• Lack of trust from past historical abuses, or relating to certain beliefs
• General lack of knowledge around clinical trials
• Economic, logistical and practical issues that prevent access to trials
• General lack of awareness and advertising of trials
How diversity can be improved in clinical trials
To overcome these multiple barriers, several methods are being encouraged and used by drug regulators and sponsors to help ensure equal participation in a clinical trial:
• Increased awareness of clinical trials
Clinical trial sponsors such as Pfizer are taking more holistic and innovative approaches to increase the awareness of research. Outreach programs are being developed where sponsors work with a variety of grassroots organisations and institutions such as schools, community centres, and faith-based organisations. Culturally and linguistically appropriate resources are provided to help educate communities about the benefits of clinical trials, address their fears and concerns and offer opportunities to participate. It’s also being made a priority to display education materials in a variety of ways such as on social media platforms to reach a wider and more varied demographic.
• Listening to patients’ concerns and offering flexibility within trials
Research groups are prioritising understanding and listening to the voices of patients before, during and after the clinical trial. Participants provide invaluable information for researchers from understanding what their barriers are, to how the trial can be made feasible for them at every stage. Physicians/doctors have a crucial role to play in this. Social determinants of a patient’s health, as well as their concerns, can be gained through doctors engaging with them and listening to how their views and opinions about research.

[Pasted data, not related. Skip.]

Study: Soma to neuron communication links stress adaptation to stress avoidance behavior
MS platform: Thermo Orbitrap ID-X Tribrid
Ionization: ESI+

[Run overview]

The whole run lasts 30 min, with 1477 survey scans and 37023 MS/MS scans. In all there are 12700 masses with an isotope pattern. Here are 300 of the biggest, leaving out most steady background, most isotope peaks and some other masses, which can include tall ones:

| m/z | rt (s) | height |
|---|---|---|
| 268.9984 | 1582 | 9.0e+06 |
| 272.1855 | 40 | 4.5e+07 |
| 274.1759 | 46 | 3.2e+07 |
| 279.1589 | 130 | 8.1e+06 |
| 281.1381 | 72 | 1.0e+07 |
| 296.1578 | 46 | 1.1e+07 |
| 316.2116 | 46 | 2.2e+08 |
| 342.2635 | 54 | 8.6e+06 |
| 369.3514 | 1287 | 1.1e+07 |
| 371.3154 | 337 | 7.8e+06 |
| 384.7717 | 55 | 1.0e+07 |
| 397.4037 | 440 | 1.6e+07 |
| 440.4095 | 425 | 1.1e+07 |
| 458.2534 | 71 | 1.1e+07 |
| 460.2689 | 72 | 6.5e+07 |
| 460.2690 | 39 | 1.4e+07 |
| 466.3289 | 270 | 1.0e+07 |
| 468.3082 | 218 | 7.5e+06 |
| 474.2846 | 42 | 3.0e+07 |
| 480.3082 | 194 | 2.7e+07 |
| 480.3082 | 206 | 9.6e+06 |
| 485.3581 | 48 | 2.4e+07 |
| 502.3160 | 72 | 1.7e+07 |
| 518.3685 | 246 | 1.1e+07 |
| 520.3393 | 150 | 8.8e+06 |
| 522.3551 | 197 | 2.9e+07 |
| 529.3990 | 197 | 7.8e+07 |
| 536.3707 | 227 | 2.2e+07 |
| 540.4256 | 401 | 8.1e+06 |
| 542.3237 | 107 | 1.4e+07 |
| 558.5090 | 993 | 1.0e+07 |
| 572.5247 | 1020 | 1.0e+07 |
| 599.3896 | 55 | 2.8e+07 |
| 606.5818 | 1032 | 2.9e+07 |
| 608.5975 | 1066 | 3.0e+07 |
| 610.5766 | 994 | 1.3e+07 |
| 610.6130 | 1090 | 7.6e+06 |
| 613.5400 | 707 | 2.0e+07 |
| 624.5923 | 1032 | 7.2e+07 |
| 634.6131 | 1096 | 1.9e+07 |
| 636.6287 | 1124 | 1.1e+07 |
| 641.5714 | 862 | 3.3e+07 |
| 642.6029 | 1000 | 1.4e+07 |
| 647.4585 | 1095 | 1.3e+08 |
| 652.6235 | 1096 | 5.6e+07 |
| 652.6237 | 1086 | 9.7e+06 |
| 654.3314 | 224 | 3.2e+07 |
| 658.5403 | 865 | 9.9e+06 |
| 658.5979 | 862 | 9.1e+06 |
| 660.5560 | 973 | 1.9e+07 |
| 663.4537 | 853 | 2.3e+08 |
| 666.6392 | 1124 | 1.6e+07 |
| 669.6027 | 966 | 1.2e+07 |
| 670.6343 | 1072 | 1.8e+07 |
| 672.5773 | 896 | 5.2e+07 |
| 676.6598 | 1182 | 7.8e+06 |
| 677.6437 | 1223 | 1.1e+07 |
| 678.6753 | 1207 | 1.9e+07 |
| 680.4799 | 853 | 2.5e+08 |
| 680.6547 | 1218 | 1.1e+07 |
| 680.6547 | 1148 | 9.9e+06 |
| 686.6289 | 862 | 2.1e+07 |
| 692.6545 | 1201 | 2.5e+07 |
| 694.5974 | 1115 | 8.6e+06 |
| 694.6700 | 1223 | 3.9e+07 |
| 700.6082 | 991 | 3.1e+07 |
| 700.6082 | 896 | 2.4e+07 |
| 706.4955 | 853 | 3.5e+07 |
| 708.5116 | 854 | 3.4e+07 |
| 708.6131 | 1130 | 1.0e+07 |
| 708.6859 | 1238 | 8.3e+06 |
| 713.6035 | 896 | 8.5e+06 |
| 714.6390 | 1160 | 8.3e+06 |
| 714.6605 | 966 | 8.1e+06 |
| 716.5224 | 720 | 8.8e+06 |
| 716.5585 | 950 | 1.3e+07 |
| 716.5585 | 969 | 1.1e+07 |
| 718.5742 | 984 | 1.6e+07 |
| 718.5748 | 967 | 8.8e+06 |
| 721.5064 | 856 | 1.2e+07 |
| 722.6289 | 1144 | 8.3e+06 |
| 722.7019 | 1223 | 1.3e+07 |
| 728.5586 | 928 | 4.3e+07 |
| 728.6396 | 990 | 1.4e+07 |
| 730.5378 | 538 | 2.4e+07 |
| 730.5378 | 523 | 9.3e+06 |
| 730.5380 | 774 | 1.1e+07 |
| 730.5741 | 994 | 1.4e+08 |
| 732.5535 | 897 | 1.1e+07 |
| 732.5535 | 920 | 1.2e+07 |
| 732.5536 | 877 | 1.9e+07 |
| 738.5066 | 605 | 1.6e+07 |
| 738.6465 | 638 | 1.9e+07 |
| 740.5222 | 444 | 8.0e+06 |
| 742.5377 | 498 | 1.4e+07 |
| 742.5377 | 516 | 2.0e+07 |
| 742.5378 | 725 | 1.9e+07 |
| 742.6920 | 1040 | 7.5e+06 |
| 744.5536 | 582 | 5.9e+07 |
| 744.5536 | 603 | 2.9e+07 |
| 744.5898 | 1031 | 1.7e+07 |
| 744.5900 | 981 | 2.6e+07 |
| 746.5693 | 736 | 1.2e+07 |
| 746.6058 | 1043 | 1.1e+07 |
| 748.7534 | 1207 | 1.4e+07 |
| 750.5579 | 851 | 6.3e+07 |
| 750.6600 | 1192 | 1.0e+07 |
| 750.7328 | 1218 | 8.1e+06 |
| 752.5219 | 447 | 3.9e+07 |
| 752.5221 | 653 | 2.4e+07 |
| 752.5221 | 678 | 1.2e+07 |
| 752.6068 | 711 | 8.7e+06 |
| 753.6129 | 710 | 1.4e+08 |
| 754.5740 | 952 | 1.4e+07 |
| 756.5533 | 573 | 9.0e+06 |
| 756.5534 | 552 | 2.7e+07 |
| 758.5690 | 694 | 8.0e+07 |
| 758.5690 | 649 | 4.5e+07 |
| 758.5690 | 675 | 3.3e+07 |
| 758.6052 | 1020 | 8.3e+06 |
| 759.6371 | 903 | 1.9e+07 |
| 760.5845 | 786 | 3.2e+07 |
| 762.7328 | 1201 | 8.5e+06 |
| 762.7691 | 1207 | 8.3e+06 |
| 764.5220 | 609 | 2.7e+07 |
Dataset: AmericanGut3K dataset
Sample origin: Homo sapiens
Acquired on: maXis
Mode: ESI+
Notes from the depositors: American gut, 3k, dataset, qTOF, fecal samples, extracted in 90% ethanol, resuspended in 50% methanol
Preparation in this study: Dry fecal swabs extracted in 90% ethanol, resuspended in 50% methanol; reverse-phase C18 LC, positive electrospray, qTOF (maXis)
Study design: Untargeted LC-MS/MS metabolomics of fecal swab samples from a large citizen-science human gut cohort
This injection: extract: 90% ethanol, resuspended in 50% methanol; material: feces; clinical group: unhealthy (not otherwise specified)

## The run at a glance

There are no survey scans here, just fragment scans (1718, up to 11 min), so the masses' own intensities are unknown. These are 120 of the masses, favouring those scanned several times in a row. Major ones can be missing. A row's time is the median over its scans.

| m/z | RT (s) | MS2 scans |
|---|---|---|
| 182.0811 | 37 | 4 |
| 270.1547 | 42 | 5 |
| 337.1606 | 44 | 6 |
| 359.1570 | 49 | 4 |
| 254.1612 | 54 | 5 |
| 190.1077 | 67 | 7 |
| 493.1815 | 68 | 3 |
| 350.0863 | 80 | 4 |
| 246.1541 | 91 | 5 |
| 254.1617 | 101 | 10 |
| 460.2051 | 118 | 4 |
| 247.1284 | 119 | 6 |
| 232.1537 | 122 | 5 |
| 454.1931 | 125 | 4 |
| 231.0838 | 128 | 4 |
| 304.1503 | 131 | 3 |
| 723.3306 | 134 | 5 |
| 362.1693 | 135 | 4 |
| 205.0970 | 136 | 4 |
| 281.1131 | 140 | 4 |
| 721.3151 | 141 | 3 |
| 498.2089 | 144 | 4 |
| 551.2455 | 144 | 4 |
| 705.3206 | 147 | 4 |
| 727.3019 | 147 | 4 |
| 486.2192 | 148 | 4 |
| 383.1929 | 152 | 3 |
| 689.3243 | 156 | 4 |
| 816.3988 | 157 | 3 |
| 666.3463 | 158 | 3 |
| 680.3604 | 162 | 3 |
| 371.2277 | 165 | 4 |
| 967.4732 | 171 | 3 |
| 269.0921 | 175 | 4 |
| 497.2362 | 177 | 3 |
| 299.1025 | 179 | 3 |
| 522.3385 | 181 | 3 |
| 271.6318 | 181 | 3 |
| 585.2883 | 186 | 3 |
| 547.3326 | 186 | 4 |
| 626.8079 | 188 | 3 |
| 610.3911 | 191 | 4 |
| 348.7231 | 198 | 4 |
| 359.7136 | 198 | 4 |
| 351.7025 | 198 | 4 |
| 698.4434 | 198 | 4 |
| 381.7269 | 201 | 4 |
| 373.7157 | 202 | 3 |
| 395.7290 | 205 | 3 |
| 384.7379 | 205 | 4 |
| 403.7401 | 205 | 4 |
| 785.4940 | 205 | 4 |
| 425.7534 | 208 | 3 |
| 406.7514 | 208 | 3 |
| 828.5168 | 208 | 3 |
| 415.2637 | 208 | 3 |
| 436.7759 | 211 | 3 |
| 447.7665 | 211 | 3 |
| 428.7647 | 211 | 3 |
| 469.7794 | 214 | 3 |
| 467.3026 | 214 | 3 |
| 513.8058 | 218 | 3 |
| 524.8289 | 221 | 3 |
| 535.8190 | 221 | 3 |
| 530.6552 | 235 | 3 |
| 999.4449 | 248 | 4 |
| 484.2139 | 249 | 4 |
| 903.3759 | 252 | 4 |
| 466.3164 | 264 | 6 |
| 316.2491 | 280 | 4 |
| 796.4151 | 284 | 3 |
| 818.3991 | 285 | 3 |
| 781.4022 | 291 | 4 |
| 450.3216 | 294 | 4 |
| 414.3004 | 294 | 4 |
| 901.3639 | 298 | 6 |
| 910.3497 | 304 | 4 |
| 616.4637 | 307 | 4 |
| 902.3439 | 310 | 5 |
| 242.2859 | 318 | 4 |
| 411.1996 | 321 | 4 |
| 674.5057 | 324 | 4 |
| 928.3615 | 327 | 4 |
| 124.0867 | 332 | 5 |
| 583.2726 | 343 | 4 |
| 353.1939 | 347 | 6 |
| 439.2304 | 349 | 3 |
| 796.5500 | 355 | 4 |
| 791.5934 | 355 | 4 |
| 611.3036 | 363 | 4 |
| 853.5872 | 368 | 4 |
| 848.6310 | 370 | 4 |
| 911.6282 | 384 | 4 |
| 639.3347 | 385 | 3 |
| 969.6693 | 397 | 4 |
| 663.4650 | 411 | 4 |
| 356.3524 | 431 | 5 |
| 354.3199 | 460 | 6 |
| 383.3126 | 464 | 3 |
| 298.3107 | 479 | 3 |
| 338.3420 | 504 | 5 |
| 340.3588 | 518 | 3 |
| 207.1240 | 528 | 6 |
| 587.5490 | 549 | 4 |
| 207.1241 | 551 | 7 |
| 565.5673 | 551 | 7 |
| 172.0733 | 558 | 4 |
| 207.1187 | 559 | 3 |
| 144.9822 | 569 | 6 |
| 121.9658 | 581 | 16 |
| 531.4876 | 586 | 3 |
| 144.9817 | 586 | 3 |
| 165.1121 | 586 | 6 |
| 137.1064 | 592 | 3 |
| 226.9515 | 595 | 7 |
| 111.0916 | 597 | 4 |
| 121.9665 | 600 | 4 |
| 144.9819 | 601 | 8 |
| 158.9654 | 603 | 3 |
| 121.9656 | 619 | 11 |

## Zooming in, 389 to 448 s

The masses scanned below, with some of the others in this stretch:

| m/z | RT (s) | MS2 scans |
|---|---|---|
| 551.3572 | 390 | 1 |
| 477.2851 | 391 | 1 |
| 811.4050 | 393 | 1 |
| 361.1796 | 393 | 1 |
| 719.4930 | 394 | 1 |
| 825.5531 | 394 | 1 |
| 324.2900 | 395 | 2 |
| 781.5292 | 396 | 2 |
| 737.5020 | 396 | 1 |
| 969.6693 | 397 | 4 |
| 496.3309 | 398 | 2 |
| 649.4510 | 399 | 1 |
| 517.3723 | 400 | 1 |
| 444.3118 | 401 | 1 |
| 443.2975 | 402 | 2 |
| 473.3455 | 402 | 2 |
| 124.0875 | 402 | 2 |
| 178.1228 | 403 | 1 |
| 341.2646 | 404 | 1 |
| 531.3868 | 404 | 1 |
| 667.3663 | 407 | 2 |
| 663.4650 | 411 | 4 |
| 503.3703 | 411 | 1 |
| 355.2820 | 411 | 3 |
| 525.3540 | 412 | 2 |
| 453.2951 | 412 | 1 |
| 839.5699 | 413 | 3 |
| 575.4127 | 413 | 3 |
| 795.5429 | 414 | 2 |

It’s important that research groups then act on the concerns of patients and adapt the clinical trial so that it better caters for them. For example, transport can be offered to the research facility, options for weekend or evening appointments should be offered for those who can’t afford to take time off work, and in-person visits can be reduced to virtual consultations where possible. The locations of clinical trials should also be held in places that offer access to all population groups. It’s common for sponsors to recruit patients in large medical centres where minority populations and individuals who don’t have adequate access to healthcare don’t attend. It should be ensured that the clinical trials are offered in a range of locations including areas of high ethnic minority groups to allow for the recruitment of a more diverse participant sample.
• Ensuring diversity within research teams
Participants need to see that there is diversity within the clinical trial team too. They need to be assured that the staff are well-educated and competent enough to provide support and care for patients of various social backgrounds. Having a diverse research team will demonstrate the commitment to inclusion and show that it is being considered throughout all levels and stages of the clinical trial.
In conclusion, research shows that despite some improvements in eliminating exclusion, diversity is still absent from many clinical trials. Drug sponsors, drug regulators and research teams must continue to increase awareness and incorporate ways to make the trials accessible for all. This will ensure future medical treatments are tailored and most importantly safe and effective for every single demographic across the globe.
Our Pharma Partners team are experts in life science recruitment, and specialise in pharmaceutical physicians, medical affairs, R&D, and the pharmacovigilance space. You can take a look at all our roles here,or get in touch with use for a confidential discussion.